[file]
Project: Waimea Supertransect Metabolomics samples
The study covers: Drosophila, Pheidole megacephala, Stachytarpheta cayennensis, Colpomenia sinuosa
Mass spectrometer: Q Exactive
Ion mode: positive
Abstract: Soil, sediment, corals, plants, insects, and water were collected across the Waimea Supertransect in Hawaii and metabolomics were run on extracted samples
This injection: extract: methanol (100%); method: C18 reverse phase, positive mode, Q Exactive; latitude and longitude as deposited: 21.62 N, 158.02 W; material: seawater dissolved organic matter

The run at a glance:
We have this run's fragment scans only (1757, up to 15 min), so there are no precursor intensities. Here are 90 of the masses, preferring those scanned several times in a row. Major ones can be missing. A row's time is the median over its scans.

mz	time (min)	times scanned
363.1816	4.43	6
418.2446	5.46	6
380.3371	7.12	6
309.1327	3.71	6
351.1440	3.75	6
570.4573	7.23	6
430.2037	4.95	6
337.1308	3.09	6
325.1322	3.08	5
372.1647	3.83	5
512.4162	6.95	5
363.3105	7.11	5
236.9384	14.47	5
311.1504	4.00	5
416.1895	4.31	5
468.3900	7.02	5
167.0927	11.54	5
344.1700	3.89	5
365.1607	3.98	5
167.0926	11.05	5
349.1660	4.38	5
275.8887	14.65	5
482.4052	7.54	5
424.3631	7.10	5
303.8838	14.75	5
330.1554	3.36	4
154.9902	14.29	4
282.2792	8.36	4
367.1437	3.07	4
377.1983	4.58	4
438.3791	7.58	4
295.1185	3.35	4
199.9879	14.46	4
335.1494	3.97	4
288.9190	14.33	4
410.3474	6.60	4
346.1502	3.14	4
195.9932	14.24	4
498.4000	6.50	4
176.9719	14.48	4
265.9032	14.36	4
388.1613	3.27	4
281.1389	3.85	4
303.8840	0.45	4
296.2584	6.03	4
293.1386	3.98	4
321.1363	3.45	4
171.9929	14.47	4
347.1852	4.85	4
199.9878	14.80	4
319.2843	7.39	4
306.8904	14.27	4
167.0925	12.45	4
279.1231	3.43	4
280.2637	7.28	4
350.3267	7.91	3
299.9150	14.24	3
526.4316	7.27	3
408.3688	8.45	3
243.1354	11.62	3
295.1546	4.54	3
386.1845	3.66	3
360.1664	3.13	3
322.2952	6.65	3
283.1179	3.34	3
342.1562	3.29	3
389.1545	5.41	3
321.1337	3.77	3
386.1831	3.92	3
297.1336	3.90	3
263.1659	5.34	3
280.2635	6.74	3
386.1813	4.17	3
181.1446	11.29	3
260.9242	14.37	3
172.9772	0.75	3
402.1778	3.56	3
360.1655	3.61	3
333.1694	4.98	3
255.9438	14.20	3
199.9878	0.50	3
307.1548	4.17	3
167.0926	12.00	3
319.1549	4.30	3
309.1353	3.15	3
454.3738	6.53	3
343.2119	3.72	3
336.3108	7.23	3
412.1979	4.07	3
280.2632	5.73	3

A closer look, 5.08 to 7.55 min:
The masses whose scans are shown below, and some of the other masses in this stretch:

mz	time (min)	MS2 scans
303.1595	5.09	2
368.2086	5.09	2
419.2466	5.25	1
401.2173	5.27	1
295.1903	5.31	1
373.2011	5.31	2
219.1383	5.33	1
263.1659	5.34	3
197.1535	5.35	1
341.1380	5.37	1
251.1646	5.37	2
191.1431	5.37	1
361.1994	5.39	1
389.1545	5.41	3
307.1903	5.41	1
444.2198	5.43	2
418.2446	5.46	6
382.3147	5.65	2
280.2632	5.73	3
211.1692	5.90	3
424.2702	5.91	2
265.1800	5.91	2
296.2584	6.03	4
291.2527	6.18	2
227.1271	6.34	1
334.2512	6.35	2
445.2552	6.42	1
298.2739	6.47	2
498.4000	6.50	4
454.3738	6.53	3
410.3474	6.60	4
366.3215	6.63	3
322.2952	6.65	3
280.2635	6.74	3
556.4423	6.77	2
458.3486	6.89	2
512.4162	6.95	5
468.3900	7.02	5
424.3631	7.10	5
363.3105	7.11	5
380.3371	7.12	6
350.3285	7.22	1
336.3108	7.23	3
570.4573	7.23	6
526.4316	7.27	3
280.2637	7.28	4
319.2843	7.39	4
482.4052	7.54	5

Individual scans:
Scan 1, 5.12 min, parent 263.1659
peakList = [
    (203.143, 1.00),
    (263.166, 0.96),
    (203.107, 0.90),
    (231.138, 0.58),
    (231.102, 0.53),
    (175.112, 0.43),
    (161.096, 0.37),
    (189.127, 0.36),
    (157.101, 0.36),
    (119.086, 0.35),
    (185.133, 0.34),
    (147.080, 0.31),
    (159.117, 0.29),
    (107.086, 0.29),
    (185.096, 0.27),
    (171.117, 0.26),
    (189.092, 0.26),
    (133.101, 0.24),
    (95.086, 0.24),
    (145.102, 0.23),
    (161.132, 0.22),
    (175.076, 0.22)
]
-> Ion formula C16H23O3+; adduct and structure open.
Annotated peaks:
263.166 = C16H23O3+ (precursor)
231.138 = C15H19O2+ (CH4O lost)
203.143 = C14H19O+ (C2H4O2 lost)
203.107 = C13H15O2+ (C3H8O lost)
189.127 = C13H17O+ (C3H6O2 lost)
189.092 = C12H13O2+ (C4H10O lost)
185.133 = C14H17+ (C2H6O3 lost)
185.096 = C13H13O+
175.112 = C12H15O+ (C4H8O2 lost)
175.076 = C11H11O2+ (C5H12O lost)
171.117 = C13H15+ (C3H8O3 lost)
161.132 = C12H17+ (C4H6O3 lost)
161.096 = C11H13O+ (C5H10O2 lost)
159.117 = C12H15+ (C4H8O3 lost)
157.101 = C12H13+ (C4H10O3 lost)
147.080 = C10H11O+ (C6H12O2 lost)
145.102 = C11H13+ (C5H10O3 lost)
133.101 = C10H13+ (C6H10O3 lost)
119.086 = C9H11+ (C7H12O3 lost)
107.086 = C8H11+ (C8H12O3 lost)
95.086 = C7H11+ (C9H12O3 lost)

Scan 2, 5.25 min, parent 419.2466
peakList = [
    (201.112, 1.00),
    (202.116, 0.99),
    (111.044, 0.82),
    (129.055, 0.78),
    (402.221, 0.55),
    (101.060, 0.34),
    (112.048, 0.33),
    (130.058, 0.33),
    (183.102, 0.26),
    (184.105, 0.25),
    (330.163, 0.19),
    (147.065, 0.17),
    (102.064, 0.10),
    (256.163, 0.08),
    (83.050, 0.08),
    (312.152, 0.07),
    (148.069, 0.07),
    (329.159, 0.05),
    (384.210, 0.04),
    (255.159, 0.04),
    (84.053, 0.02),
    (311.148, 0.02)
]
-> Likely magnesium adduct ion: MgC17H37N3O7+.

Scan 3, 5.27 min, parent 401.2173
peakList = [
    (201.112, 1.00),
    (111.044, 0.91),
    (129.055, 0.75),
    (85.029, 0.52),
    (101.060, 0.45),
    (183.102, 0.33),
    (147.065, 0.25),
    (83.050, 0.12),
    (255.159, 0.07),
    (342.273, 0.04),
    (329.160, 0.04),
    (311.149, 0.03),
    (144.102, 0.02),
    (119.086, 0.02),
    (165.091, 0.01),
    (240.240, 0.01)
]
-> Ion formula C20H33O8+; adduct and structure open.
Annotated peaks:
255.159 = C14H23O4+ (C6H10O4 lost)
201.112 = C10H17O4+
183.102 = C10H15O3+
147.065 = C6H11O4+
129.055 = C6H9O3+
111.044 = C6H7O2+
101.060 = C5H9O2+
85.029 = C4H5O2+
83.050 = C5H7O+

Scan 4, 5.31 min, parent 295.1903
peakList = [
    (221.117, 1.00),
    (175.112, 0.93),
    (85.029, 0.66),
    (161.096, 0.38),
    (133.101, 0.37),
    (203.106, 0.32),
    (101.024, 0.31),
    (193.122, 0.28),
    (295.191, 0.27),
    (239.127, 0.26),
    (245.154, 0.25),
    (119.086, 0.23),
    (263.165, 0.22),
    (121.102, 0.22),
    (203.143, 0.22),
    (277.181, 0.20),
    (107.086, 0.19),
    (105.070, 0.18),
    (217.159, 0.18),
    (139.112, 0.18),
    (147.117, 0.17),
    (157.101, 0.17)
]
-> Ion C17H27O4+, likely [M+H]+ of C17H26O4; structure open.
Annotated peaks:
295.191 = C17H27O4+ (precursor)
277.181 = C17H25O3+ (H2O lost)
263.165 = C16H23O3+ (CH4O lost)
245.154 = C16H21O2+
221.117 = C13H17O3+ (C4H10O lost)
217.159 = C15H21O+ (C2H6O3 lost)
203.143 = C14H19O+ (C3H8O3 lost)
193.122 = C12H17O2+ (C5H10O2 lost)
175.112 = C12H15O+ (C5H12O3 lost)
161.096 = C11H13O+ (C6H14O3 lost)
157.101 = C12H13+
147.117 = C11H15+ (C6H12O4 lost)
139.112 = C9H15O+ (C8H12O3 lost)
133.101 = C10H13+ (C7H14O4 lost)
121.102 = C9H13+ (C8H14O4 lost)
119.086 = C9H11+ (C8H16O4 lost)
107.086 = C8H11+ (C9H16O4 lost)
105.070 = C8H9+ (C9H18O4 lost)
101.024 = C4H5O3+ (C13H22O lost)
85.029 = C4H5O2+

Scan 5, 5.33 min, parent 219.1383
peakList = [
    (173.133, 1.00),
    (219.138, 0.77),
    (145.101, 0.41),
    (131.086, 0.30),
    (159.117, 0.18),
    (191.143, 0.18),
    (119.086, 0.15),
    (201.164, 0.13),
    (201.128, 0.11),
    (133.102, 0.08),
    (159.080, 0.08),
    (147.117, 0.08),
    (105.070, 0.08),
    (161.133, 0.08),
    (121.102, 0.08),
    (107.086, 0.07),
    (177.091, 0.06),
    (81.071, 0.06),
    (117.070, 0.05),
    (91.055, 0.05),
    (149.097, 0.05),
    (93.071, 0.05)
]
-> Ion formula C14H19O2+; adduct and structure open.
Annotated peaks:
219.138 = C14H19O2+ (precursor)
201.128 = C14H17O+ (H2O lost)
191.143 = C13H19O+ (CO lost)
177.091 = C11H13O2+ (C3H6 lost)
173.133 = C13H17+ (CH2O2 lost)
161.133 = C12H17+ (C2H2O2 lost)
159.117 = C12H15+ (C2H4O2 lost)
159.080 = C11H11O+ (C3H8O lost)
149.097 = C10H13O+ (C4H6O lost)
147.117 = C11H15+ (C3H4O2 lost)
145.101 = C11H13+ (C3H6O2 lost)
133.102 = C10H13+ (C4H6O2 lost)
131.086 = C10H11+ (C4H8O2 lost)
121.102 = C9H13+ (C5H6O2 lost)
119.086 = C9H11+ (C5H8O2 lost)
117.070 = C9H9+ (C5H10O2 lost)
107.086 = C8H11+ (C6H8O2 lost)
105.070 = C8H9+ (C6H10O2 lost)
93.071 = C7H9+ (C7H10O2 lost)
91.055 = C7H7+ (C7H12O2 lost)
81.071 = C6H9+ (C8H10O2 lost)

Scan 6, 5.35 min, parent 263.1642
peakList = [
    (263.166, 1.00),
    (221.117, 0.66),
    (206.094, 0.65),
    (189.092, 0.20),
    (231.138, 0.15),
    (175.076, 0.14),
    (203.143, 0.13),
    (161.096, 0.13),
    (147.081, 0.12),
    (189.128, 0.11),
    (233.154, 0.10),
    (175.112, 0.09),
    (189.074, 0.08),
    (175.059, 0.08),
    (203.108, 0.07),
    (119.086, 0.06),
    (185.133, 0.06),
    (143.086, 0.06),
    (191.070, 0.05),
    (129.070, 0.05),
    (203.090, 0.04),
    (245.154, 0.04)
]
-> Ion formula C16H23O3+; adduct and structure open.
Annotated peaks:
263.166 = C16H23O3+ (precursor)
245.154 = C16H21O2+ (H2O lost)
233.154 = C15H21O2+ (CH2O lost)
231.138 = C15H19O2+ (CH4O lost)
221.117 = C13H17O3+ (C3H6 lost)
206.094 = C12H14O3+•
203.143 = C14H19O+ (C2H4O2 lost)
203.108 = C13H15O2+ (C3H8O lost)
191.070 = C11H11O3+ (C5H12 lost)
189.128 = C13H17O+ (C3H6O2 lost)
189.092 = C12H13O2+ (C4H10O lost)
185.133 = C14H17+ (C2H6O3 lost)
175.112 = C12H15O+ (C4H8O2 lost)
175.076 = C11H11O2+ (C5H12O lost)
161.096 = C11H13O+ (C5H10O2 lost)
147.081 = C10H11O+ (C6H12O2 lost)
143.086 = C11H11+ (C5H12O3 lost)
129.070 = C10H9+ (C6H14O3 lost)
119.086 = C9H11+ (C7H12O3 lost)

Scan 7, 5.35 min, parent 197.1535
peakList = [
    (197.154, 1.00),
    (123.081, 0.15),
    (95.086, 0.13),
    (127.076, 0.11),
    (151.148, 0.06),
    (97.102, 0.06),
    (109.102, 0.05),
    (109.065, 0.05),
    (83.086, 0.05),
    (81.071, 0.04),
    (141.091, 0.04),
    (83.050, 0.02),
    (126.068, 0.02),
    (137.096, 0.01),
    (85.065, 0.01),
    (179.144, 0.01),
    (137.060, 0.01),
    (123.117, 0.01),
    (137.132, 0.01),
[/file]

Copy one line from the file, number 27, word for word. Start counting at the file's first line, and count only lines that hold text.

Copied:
344.1700	3.89	5